CCV Armoured Vehicles – DND/CF Backgrounder
– July 2009
CCV — Future Land Combat Systems' Close Combat Vehicle
Update: 20 Sept 2013: The Treasury Board was scheduled to review the Close Combat Vehicle Project on 19 Sept 2013. Apparently the funding approval has been
given and a Government announcement on the vehicle type selected for CCV is now anticipated.
This DND Backgrounder announces the CCV, a planned infantry fighting vehicle. The CF already has
IFVs in the form of LAV IIIs but DND takes pains to emphasize that CCVs are to be 'medium-
weight' vehicles with more armour protection and tactical mobility. Translation: CCV will be tracked and will not
be compromised by the LAV's weight and size restrictions. In other words, a CCV need not squeeze itself onto
smaller Hercules transport aircraft (which the LAV IIIs never do in any case).
Other than 108 CCVs being bought (with options on 30 more) and that these will be 25 to 45 tonne vehicles, there are
few details to be had. The expected timeline is contract awards by mid-2011, Initial Operational Capability
by July 2012, and fully operational by July 2015. DND's usual In-Service Support contract (likely for 20 years)
As the Backgrounder notes, CCV is part of a Family of Land Combat Vehicles – aka the
Family of Land Combat Systems (FLCS). But CCV
represents the only completely
new vehicle category within the family. The potential CCV candidates are now being whittled down. Promising
types, like Puma, were never entered. Others like Boxer were withdrawn. An extreme case was
possible rebuilt Marders.  An initial offer was refused. The maker, Rheinmetall, then built a re-armed and
massively-uparmoured prototype. DND must have provided another hostile reception since the IFV/CCV was never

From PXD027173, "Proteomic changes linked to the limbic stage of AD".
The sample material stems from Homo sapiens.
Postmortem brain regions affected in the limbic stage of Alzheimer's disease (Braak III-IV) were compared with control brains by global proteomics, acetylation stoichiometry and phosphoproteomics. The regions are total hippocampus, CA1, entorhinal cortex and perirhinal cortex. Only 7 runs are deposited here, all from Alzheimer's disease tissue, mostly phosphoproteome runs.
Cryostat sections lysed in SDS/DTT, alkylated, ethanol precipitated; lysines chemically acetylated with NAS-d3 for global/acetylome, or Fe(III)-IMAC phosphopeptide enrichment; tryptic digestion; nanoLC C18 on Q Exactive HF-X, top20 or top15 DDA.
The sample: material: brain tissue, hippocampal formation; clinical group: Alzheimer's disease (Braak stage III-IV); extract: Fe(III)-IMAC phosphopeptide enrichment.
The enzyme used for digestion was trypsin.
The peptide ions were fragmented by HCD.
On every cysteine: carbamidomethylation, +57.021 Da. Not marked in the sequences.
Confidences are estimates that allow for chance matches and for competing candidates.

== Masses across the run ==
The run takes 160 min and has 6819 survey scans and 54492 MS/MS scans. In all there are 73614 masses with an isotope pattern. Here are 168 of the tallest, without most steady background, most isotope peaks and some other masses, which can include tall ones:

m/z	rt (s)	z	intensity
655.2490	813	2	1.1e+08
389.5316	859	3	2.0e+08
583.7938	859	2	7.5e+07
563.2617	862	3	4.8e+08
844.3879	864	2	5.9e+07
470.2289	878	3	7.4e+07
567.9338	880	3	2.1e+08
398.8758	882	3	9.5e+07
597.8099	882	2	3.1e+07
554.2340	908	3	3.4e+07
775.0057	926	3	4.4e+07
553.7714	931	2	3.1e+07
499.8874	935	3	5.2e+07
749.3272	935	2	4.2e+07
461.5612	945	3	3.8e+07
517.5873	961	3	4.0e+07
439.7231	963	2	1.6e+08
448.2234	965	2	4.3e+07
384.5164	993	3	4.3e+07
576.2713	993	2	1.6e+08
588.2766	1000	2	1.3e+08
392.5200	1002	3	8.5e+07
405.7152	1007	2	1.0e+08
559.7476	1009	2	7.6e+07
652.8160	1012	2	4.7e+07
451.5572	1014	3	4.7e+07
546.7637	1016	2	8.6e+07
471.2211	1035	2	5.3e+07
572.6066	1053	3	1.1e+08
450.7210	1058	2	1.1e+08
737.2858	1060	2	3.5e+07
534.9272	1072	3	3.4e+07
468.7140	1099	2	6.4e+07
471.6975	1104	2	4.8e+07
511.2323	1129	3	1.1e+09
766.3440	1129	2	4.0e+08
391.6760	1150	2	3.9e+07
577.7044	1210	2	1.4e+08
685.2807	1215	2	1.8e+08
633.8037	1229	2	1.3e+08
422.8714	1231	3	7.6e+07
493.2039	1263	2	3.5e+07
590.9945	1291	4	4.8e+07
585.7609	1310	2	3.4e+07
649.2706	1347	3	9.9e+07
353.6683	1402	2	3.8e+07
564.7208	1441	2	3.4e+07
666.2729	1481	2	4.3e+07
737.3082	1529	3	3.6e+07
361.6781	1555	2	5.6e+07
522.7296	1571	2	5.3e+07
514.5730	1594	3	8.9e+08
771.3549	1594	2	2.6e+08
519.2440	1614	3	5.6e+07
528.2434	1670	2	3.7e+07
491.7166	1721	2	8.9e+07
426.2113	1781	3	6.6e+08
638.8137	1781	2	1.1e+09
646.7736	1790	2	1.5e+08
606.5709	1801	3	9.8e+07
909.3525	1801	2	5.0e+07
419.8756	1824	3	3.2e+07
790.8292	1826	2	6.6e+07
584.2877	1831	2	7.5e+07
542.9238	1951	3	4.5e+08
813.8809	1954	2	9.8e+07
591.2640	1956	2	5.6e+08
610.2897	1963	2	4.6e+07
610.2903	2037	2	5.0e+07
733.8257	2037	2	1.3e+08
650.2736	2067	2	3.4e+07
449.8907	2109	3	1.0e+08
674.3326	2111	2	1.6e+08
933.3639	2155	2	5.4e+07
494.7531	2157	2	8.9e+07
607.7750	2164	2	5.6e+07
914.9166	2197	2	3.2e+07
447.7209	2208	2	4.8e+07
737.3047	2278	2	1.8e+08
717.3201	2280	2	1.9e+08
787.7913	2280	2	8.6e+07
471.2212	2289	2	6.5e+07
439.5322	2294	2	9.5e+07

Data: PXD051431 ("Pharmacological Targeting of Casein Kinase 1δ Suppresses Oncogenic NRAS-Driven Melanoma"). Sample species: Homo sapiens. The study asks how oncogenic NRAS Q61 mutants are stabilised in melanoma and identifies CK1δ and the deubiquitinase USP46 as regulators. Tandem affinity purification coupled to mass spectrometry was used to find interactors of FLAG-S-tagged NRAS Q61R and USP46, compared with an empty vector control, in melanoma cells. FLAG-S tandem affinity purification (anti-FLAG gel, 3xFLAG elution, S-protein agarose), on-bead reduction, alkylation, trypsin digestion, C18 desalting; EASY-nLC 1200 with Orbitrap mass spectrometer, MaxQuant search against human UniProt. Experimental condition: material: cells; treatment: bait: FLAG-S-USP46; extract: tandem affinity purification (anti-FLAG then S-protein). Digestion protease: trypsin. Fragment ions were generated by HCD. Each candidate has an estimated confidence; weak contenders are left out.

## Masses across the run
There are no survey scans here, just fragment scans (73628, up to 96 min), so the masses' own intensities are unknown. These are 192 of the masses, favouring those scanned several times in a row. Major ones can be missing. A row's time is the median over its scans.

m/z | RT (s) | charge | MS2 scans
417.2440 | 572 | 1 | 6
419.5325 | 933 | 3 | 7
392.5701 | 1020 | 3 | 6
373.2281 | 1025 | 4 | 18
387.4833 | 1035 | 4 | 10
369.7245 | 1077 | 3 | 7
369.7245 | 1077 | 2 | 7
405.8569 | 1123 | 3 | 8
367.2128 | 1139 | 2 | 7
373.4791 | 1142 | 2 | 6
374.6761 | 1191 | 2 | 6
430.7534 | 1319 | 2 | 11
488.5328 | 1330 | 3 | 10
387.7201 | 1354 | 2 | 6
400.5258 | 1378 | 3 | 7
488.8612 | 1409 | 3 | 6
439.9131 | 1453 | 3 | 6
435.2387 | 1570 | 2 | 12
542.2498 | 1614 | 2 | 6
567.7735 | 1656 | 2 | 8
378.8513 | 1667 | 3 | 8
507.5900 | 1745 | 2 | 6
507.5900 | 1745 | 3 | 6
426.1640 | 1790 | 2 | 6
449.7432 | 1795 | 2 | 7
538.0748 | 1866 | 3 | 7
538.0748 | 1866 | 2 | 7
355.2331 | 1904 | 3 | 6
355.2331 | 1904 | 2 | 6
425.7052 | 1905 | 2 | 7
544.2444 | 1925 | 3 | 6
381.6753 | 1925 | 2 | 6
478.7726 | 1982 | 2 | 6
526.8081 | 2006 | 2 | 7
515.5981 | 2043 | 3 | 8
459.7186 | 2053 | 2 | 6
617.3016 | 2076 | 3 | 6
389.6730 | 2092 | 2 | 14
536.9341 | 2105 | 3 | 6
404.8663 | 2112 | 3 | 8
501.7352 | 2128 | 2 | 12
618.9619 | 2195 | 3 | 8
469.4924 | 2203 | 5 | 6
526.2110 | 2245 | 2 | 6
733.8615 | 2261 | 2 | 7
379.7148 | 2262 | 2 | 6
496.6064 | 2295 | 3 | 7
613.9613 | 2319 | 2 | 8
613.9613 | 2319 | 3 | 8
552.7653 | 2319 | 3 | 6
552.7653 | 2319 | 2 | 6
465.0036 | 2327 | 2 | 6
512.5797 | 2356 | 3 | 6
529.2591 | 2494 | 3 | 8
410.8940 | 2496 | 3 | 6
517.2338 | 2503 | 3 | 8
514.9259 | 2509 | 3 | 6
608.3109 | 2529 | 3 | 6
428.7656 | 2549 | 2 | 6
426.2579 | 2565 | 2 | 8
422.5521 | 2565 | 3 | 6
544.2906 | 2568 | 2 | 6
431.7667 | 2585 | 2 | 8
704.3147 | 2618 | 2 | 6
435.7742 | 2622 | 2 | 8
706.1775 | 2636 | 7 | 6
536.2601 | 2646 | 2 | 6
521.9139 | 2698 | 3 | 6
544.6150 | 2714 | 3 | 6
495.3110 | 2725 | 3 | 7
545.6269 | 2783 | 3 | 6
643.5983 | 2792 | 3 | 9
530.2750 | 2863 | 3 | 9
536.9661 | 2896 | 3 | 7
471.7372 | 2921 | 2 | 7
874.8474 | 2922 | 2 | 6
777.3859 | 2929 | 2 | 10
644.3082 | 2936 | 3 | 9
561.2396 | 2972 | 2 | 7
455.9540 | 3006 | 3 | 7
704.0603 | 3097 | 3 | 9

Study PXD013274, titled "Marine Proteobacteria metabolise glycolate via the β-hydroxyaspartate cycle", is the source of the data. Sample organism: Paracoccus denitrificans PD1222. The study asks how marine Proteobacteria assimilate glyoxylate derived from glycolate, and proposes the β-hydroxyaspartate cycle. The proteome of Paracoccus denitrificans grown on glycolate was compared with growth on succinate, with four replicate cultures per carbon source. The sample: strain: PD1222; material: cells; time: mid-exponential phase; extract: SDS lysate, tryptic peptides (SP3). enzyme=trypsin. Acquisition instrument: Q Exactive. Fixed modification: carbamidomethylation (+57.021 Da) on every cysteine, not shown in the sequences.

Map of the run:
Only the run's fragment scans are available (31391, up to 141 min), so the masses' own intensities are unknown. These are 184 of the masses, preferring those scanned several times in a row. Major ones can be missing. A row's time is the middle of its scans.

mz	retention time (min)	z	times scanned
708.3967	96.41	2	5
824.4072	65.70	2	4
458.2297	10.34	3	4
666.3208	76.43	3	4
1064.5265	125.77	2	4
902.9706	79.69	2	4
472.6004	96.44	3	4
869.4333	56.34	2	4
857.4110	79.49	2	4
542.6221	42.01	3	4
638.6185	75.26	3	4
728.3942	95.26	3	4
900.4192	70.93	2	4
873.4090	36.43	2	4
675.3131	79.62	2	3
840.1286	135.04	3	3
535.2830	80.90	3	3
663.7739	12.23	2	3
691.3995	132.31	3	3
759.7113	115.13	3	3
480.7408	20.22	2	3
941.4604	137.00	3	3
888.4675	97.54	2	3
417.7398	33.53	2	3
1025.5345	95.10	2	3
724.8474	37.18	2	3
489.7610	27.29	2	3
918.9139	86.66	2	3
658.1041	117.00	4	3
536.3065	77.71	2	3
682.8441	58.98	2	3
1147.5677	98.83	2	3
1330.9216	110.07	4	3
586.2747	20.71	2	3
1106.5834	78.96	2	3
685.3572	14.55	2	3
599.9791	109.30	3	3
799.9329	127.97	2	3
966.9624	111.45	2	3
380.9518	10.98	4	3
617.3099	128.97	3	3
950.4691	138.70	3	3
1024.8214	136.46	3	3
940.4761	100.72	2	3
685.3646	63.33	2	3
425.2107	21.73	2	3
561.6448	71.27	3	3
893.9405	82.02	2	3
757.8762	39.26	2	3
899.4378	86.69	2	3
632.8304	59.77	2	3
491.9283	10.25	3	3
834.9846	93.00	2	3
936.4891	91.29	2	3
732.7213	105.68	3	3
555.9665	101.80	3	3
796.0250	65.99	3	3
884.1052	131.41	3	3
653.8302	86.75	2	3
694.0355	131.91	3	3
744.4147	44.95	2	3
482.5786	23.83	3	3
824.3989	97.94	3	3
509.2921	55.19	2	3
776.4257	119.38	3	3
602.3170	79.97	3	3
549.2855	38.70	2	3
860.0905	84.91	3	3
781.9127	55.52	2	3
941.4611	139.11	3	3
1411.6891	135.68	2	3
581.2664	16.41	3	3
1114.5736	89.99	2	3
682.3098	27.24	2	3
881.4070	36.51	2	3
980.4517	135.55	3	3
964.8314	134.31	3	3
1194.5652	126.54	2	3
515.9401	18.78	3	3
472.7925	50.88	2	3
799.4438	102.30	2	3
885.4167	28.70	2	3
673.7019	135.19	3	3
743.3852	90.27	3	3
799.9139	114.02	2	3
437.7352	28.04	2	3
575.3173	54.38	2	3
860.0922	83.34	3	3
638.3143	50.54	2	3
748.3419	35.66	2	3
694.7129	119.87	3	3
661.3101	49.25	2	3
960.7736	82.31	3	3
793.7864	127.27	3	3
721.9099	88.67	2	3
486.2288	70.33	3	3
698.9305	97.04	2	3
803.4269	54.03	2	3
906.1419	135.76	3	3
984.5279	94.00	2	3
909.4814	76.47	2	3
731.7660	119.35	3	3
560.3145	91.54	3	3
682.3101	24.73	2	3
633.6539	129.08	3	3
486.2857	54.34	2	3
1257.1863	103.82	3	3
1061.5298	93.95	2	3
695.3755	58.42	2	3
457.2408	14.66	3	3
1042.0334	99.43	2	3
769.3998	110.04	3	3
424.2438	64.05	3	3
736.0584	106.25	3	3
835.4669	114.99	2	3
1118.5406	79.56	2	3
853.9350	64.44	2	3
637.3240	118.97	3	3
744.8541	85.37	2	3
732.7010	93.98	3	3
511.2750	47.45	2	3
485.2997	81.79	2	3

With fully operational status not required until the summer of 2015, DND seems to be moving on CCV at its usual
leisurely pace. Of course, if the CF's mission in Kandahar is extended beyond 2011, DND may find that
unfamiliar levels of efficiency are needed.
 An initial Marder rebuild program was rejected by DND. In response, Rheinmetall responded with
their extensively redesigned IFV/CCV with a 30mm Lance MTS turret.
DND/Canadian Forces News Release
Backgrounder — Close Combat Vehicle [ CCV or ' Infantry Fighting
BG - 09.016 - July 8, 2009
The Close Combat Vehicle (CCV) will provide the Canadian Forces with a medium- weight infantry fighting vehicle that
is both highly protected and tactically mobile.
Unlike the other vehicles in the Family of Land Combat Vehicles [ FLCV ], the CCV is not replacing [an
existing vehicle type] in the current Canadian Forces fleet. Instead, the CCV will bridge the gap
between light armoured vehicles ( five to 20 tonnes) and heavy armoured vehicles (more than 45 tonnes),
coming in between 25 and 45 tonnes.
The CCV will allow infantry to operate in intimate support of the Leopard 2 tanks, pro- viding the Army with
a more balanced and integrated fleet. This vehicle's reliable pro- tection and enhanced mobility and
firepower will improve our troops' combat effective- ness on the battlefield of today and
The CCV project will involve the procurement and fielding of the armoured vehicles as well as the
development and implementation of a through-life in-service support contract [ such DND ISS contracts
generally being of 20 years duration].
The Canadian Forces will acquire 108 [of these] vehicles with an option for up to 30 more
[CCVs]. The contract is scheduled to be awarded by summer [of] 2011 with initial operational capability (IOC)
declared one year later in July 2012. The CCV is expected to reach full operational capability by July
The procurement process will be a competitive military off-the-shelf approach. A letter of interest and price and
availability (LOI/P&A) will be issued shortly. The project's definition phase will include a solicitation of
interest and qualifications (SOIQ) and a request for proposals (RFP).
The Government of Canada's Industrial and Regional Benefits [IRB] policy applies to this project, meaning that the
winning company must generate economic activity in Canada, dollar for dollar equal to the contract value.